I love small business. In this era of giant conglomerates headed by executives who seem to be more focused on appeasing shareholders than customers, I find it refreshing to talk to people who not only own a business, but who are also out on the front lines interacting with their customers face-to-face.
When I have the opportunity to speak to small business owners, I especially enjoy talking to them about their marketing strategies — what works, what doesn’t, and what they’re considering trying. What’s interesting is that few of them are doing much in the way of advertising. But most that I’ve spoken to are heavily invested in a strategy known as “WOM” — word of mouth.
I’m sure some of my friends in the marketing profession get a wry smile on their face when they hear that. After all, WOM is perhaps the oldest of marketing practices. In the old days, if you had a service to offer, you didn’t buy media or look for branding opportunities. You either traveled and peddled goods and services on the basis of your personality or you stayed put and waited for your clients to refer you to others who might need the services you had to offer.
Early advertising was probably a means of getting around this cycle. It’s much easier to sell a service if you’re familiar to the buyer, and so advertising came about to help potential customers become aware of alternatives. While we tend to think of advertising as being something that is a modern phenomenon, there is historical evidence of advertising in ancient Egypt, Greece, Rome, India, Arabia, Asia, Africa and South America. Clearly, advertising plays an important role in helping to “get the word out,” so to speak.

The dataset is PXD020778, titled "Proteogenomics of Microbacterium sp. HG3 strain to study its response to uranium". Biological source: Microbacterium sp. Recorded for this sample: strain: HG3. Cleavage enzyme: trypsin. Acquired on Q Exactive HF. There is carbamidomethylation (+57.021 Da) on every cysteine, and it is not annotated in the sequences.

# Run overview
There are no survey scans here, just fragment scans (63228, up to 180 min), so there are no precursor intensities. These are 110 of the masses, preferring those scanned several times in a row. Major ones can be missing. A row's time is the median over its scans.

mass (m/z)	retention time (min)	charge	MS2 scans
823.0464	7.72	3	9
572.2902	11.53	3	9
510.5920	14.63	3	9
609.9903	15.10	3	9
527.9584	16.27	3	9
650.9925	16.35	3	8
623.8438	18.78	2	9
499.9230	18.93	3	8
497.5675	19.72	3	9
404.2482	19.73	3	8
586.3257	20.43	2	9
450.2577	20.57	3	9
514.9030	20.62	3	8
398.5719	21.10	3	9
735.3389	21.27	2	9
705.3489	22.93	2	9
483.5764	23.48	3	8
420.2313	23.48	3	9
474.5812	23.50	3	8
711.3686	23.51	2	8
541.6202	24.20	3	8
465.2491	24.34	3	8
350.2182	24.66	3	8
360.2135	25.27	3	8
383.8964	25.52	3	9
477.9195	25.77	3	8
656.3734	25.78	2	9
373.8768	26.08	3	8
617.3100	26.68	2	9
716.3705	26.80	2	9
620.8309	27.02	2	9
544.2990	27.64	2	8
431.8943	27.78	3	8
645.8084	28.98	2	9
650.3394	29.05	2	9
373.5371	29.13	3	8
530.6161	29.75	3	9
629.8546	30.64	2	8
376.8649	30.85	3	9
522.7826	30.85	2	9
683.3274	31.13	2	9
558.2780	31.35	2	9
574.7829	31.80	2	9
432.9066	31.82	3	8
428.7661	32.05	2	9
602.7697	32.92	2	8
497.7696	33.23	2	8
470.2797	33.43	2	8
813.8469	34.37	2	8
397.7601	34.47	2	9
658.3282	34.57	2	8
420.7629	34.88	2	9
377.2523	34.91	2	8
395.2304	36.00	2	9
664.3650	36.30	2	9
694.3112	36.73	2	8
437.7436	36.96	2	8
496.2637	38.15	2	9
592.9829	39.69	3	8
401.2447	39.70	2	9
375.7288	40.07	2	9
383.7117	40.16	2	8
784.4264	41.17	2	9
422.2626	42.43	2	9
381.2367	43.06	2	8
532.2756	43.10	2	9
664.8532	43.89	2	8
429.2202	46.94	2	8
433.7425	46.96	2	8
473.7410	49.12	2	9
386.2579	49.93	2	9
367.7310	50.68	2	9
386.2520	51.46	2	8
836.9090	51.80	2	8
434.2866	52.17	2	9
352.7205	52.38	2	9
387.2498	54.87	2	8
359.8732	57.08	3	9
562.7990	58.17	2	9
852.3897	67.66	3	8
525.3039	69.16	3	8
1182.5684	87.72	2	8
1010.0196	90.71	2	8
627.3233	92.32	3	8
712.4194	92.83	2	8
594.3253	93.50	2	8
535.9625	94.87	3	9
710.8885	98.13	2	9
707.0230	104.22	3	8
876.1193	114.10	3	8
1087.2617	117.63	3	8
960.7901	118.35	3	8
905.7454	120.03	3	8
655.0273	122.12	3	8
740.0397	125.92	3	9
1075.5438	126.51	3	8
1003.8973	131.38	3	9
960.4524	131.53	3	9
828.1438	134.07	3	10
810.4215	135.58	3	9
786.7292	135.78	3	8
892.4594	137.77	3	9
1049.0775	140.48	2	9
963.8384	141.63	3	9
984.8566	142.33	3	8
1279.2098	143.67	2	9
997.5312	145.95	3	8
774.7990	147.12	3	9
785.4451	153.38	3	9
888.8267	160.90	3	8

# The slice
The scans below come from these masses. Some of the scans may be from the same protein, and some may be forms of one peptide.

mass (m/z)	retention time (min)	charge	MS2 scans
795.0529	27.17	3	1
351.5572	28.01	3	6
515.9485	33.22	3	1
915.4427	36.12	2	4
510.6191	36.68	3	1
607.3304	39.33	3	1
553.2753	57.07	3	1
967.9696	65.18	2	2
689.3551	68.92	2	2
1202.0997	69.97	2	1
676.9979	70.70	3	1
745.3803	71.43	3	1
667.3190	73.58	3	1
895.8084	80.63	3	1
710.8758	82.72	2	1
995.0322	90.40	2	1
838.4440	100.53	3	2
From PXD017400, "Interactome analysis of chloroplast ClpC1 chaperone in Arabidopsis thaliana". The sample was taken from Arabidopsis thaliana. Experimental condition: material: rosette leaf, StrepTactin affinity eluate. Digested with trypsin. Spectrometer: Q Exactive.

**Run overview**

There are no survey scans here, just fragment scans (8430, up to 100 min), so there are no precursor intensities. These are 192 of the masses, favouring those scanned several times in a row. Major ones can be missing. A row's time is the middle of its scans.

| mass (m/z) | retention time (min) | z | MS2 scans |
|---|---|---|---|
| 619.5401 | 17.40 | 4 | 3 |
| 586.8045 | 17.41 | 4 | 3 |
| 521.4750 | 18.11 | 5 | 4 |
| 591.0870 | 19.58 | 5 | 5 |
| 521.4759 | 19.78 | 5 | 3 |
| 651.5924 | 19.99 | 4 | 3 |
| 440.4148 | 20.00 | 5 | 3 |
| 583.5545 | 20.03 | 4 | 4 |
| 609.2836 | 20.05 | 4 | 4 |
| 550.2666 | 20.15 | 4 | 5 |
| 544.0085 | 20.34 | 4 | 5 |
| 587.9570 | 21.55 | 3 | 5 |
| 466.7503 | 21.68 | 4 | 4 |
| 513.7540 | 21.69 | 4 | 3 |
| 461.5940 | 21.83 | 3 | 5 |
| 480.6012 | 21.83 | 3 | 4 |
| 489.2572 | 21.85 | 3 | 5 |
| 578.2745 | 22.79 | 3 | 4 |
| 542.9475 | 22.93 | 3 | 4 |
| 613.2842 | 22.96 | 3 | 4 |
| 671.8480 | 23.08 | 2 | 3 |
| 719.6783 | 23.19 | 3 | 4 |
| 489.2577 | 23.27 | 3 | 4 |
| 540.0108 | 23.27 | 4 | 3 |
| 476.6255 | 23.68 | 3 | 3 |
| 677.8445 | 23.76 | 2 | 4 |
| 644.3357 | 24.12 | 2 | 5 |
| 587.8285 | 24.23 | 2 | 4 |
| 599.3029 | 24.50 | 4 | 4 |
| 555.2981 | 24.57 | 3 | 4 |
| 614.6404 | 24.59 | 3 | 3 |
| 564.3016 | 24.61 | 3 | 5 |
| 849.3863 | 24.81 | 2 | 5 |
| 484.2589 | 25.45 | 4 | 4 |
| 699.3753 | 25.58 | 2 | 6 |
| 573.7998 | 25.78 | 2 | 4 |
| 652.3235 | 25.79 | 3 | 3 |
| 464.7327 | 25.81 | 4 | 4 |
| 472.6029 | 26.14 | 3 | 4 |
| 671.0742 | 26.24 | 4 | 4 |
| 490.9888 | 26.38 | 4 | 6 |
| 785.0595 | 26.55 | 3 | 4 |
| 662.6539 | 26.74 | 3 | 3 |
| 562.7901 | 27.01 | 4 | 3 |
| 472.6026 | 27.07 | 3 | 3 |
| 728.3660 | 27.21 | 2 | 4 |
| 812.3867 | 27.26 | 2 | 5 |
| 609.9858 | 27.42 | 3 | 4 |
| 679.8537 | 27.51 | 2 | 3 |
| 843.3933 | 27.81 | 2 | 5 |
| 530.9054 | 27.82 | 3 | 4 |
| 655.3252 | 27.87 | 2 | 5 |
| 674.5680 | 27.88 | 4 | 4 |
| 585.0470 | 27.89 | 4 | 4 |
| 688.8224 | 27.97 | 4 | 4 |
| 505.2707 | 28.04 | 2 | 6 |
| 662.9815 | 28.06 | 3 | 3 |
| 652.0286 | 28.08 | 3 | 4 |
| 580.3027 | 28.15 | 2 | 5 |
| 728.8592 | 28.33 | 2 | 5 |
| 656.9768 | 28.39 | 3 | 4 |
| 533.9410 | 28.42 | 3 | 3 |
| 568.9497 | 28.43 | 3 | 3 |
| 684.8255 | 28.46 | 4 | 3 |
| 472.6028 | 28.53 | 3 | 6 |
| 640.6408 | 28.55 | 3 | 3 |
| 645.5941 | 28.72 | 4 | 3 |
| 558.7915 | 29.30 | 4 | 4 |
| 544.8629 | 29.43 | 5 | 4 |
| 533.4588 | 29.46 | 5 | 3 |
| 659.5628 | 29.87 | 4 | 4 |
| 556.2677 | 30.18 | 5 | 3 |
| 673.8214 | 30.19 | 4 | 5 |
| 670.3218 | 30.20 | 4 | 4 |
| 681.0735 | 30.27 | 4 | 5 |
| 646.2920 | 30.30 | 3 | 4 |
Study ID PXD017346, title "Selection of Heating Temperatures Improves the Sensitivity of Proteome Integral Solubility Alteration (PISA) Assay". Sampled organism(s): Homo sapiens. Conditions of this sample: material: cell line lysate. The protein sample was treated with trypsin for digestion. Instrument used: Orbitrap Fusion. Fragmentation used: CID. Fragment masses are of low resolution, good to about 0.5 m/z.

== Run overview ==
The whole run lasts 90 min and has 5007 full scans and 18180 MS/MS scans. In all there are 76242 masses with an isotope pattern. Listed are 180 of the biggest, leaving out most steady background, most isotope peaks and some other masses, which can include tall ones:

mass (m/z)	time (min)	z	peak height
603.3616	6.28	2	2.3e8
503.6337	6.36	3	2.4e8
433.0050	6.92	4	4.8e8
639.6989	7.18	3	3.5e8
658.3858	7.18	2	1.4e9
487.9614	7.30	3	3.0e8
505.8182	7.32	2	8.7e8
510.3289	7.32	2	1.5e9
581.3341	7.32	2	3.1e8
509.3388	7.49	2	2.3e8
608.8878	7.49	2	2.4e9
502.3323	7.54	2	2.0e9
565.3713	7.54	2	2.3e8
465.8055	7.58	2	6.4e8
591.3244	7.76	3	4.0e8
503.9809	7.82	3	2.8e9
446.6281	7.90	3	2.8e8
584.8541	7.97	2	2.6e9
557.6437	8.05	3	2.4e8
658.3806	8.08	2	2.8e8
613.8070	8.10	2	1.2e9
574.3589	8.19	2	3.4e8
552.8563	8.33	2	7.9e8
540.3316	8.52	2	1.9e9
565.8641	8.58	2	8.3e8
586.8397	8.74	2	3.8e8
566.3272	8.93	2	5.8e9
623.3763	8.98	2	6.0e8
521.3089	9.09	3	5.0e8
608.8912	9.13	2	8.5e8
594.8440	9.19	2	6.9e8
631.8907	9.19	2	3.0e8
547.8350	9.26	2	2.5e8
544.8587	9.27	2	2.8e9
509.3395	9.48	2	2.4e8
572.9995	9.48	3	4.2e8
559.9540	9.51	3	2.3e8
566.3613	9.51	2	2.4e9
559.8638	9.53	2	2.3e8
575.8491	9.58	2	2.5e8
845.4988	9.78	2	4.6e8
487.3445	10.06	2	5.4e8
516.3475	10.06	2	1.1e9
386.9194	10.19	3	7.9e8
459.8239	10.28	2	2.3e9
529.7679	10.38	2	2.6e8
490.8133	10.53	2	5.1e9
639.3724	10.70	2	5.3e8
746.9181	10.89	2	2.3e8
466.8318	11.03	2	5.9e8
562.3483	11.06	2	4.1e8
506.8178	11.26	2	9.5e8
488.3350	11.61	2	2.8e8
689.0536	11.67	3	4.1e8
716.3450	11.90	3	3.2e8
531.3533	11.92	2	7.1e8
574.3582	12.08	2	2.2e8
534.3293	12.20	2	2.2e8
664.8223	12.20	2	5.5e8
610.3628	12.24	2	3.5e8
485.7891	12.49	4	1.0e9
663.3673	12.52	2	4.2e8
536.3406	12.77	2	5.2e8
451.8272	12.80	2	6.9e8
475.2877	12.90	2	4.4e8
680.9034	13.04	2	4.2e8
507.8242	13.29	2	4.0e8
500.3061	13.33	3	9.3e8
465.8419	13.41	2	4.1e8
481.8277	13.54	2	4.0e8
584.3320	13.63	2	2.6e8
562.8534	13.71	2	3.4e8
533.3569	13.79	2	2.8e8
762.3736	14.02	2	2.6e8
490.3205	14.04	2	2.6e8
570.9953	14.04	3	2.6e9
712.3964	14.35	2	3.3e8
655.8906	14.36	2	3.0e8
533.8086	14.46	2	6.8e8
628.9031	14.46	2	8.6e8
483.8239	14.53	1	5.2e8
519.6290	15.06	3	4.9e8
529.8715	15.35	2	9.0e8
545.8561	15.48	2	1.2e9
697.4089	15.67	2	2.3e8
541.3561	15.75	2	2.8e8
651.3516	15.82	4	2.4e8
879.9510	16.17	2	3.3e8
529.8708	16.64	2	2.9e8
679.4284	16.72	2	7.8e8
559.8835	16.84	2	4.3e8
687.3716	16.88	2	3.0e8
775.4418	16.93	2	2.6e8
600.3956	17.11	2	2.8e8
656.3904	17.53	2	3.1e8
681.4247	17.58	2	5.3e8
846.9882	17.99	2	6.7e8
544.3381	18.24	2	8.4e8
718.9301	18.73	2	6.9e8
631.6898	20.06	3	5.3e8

But advertising never seems to be as effective as simple word of mouth referrals, even in our modern, mass media society. It’s stunning. Consumer studies regularly find that WOM is the best and most reliable way for new clients to find their way in the door or to consider trying a new product. Service industries often live or die by WOM. No matter how sophisticated an aware we believe we are as consumers, we’re still heavily influenced by the same information our ancestors would have sought out — referrals from friends and family.
Unfortunately, WOM is generally perceived as being difficult to control since, unlike other marketing messages, it requires the independent action of individuals and not the engineered messagecraft of a marketing department. There doesn’t seem to be a tried-and-true way to stimulate it, and every industry seems to experience it in unique ways. Many marketers would like for WOM to be their primary strategy, but have resigned themselves to the fact that they don’t know how to make it happen. Advertising, which has a more nebulous effect with no measurable correlation and which serves as a less trusted source in the minds of consumers, is easier and looks like it’s actually doing something.